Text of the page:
When Cambria services district directors meet Thursday, they’ll hear that the town’s water supply is dwindling rapidly in this extra dry year. However, board members also are expected to approve an ordinance that would allow them to release “a few” of the coveted intent-to-serve letters that would permit property owners to start building new homes.
Under the ordinance, fixture and other retrofits mandated for new construction by the Cambria Community Services District’s ramped-up water-conservation program would compensate for water used in those new structures.
It’s not known whether the district’s Board of Directors will release those letters Thursday, but at least two directors, Amanda Rice and Muril Clift, have said they believe it may not happen until the board’s Sept. 26 meeting.
While the estimate of up to 20 letters per year for two years has been bandied about, Rice said, “If I have anything to say about it, it won’t be 20.”
A previous board imposed a moratorium on new water connections in November 2001, based on a declared water emergency. The board removed the moratorium this year, but the official water-emergency declaration remains in effect.
There are 665 vacant properties on the district’s “water wait list,” which has been closed to new sign-ups since 1990.
The county currently has a zero growth rate for Cambria. Officials there and at the California Coastal Commission would have to sign off on the district’s “retrofit to build” ordinance and/or any intent-to-serve letters issued under it before anybody could begin to build.
The district’s well water levels for Aug. 15, as shown on a chart in the staff report for Thursday’s meeting, were 5.74 feet as the average in San Simeon Creek wells, a drop of about 5 feet in the past month. San Simeon Creek wells are considered full at about 20 feet.
The level is 50.77 feet in the district’s Santa Rosa Creek well near Leffingwell High School. However, a crucial monitoring well farther downstream on Santa Rosa Creek showed a reading of 2.95 feet Aug. 15. According to the district’s permit to withdraw water from the creek, that level is not supposed to dip lower than 3 feet, to protect habitat for federally protected species.
Rice said Tuesday that the district had stopped pumping from Santa Rosa Creek a week earlier because the water in the monitoring-well was so low. She said that since then, the level had risen to 2.99 feet, and was continuing to rise.
District staff and directors aren’t the only ones paying close attention to the sinking water levels in the community’s wells.
Rice said General Manager Jerry Gruber met Monday with ranchers Jon Pedotti, who ranches and farms in the San Simeon Creek aquifer, and Mike Broadhurst, who farms in the Santa Rosa Creek aquifer. Rice said she understands that meeting went “really well.”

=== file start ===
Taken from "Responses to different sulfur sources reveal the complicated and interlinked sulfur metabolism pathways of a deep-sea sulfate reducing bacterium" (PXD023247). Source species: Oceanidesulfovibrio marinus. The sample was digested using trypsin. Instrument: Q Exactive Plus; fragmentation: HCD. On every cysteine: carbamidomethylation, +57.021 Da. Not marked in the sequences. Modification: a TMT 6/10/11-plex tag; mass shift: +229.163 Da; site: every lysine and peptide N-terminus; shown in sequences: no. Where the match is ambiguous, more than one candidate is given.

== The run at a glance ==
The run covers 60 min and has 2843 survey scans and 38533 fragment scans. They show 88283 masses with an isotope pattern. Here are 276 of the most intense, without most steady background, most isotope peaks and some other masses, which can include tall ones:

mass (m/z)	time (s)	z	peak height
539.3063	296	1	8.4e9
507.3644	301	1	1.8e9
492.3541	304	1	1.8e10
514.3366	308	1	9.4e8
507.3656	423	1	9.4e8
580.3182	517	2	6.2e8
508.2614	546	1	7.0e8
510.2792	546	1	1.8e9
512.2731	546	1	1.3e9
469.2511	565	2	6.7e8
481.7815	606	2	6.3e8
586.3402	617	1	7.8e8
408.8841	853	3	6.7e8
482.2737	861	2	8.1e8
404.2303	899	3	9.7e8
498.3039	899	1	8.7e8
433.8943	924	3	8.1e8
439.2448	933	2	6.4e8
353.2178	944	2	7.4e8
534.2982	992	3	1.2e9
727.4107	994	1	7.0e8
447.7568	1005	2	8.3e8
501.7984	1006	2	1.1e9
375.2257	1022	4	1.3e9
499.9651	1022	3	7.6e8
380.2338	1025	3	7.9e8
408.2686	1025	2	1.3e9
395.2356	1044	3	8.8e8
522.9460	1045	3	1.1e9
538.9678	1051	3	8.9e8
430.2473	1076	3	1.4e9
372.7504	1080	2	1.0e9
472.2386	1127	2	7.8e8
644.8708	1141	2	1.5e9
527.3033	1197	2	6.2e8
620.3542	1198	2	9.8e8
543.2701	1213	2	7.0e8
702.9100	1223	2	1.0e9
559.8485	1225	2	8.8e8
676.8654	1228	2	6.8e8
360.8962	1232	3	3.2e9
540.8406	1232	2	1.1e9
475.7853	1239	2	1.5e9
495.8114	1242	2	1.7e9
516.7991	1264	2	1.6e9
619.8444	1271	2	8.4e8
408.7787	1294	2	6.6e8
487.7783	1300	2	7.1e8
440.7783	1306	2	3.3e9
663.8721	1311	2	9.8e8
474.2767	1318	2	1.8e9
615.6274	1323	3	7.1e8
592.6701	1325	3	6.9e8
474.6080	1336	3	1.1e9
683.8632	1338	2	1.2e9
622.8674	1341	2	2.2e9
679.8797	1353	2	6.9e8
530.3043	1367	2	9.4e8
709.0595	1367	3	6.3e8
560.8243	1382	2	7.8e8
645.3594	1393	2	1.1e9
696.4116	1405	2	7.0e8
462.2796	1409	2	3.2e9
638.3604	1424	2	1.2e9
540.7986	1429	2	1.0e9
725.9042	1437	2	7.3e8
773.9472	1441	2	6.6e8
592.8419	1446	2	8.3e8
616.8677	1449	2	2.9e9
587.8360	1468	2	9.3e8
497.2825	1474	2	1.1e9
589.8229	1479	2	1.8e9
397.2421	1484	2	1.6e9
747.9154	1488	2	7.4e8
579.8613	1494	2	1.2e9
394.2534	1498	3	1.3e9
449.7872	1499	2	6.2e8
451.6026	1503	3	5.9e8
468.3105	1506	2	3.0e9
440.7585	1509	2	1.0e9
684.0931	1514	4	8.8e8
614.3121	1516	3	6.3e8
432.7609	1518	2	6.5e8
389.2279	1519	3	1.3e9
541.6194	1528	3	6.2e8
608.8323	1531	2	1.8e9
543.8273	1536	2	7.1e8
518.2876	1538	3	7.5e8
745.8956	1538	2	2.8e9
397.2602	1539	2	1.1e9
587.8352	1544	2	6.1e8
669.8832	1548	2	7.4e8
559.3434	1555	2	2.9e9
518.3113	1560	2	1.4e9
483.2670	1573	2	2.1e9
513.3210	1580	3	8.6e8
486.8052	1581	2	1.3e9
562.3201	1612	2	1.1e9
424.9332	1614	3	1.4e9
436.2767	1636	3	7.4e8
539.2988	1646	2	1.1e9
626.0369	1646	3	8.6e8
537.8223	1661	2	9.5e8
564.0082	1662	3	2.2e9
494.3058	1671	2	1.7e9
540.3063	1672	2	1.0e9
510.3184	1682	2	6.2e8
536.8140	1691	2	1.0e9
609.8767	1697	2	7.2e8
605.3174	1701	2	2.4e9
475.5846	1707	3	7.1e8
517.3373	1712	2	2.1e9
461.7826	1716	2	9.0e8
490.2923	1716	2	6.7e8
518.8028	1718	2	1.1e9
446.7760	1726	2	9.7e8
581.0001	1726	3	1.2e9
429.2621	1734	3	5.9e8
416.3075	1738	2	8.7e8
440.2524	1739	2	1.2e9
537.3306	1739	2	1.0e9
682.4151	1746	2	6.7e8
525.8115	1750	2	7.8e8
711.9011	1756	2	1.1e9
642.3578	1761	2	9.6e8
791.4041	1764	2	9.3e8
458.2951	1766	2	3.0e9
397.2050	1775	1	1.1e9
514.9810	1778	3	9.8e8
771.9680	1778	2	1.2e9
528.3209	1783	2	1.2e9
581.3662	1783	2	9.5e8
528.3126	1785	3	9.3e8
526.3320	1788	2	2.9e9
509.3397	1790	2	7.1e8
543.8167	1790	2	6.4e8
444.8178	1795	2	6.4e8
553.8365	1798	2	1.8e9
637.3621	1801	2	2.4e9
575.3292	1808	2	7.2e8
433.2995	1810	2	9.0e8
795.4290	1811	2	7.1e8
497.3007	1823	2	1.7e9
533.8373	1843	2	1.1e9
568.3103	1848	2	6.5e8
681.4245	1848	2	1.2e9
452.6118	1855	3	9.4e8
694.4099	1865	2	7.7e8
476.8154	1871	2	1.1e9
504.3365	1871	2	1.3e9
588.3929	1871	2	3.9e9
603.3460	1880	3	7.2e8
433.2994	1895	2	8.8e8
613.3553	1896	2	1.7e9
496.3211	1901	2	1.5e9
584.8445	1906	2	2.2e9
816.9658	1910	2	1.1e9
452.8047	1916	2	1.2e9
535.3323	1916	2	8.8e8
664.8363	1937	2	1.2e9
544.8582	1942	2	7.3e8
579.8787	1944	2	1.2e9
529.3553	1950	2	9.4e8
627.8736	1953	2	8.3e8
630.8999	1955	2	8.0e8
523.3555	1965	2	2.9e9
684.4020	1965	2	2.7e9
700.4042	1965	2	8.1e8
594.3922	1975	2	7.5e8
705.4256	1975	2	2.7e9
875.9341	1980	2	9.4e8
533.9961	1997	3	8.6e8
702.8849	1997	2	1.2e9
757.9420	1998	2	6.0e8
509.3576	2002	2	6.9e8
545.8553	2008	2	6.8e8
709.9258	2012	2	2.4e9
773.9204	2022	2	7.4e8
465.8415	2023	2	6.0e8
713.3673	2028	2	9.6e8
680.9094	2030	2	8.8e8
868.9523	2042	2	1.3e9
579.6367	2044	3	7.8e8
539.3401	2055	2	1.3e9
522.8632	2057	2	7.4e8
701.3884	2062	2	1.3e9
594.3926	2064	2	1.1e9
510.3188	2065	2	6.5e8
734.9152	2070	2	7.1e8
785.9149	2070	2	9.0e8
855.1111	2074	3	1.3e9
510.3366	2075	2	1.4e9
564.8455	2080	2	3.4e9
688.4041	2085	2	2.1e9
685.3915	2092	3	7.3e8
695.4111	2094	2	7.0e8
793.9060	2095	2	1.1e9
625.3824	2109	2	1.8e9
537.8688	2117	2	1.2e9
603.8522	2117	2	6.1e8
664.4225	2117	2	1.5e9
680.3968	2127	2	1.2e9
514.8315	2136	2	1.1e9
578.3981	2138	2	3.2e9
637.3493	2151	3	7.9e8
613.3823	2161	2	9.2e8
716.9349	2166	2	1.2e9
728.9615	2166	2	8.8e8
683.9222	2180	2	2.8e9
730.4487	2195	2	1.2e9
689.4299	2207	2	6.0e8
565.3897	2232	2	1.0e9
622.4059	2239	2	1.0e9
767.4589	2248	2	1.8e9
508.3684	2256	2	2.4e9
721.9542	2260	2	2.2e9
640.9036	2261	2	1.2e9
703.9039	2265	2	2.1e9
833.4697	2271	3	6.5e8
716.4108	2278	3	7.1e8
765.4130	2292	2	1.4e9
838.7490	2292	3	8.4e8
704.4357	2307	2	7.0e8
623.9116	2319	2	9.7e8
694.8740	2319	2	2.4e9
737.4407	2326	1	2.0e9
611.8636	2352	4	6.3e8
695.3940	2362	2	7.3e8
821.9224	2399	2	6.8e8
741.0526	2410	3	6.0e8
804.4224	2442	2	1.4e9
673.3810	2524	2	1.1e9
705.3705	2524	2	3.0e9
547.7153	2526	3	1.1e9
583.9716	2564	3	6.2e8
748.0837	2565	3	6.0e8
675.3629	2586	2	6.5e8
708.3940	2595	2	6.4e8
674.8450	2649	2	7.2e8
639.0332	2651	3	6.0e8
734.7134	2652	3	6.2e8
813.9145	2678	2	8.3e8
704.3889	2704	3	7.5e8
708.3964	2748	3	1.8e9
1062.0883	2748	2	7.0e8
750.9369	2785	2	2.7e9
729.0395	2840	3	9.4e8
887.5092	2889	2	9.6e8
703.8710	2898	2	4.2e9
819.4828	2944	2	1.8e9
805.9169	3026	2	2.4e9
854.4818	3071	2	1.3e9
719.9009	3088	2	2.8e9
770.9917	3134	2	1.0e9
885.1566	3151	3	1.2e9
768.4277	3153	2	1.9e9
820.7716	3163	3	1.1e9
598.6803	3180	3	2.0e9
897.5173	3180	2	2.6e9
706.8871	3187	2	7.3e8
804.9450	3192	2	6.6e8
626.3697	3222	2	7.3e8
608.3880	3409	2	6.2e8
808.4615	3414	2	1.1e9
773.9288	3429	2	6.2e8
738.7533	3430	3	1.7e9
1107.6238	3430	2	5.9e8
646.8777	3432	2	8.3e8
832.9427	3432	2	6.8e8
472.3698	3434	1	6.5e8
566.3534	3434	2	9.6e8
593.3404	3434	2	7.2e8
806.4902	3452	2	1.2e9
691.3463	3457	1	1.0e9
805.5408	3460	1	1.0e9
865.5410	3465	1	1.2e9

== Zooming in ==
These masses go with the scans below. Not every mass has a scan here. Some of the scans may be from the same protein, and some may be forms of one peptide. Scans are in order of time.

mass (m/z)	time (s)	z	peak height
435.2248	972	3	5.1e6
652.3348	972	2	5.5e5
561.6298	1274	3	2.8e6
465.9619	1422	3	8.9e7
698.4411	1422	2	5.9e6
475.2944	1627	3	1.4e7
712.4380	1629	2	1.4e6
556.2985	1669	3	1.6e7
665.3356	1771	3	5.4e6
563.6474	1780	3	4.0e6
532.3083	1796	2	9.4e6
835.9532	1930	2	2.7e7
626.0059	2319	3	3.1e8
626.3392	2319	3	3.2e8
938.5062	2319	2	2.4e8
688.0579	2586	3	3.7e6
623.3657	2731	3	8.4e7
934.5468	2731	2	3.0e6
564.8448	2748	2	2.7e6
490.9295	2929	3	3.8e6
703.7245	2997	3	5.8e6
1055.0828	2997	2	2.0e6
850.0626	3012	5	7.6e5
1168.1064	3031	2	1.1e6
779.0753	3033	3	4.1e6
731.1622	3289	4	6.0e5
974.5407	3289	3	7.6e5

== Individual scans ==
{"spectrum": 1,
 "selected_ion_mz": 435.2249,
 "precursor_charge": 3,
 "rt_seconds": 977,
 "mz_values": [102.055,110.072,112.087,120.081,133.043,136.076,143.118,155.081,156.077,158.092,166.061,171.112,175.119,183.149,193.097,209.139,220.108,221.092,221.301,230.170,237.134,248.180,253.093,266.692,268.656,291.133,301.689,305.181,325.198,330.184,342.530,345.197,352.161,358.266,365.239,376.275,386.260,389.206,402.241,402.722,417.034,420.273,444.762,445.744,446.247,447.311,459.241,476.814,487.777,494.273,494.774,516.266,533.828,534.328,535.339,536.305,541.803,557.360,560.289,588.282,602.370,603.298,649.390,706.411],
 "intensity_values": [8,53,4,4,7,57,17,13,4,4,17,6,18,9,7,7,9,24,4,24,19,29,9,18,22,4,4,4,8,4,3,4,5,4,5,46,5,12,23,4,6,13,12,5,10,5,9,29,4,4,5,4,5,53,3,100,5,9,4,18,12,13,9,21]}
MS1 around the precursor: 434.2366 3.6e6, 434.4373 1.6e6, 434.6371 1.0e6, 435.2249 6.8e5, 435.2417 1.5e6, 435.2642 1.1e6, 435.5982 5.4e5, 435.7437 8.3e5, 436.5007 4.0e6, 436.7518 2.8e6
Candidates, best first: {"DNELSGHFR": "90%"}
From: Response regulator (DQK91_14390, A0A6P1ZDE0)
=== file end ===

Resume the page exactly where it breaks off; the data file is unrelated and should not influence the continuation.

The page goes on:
Gruber also met Monday with other staffers and Rice and Director Gail Robinette of the Water Conservation Ad Hoc Committee.
“Staff is monitoring the well levels daily,” Rice said. “They’re making sure we’re meeting all the requirements and calculating out how much we might be short if we don’t get rain until December. I’m comfortable with how they’re keeping tabs on it” and with a new kind of computer modeling for water supply.
Based on what the staff members reported, Rice said, “I don’t think we’ll be doing surcharges” for above-average water use. She said staffers were considering doing monthly meter readings, especially for customers that use a lot of water; the current practice is doing meter readings every two months.
The Cambria district and its directors got a letter Monday from 16 people who have rights to withdraw water from the San Simeon Creek watershed. The letter expressed their concerns about the health of the watershed.
Those who signed the letter own property along the creek and are therefore considered riparian landowners. That means their rights to water from the creek’s watershed trump the district’s rights.
The letter says “the creek and its tributaries are extraordinarily dry.” It notes that riparian landowners “have significantly reduced their pumping. Our experience tells us that if the CCSD can’t meet the dry-season allotment now, it certainly can’t if they (the agriculturists) were pumping their full legal allotment.”
The letter signers said they were startled recently to find “a puddle of green slime at the end of San Simeon Creek, west of the Highway 1 bridge. This green algae bloom depletes the oxygen in the water” and is caused when phosphates enter the estuary. “Algae have a deleterious effect on any aquatic fauna,” including the “tidewater goby, an endangered species.”
Rice said she attended the meeting at which the San Simeon Creek landowners approved sending the letter, and “I totally support what they did. It’s a really, really dry year in the upper reaches” of the watershed. The letter expresses “genuine concern that the district is paying attention and managing the resource appropriately.”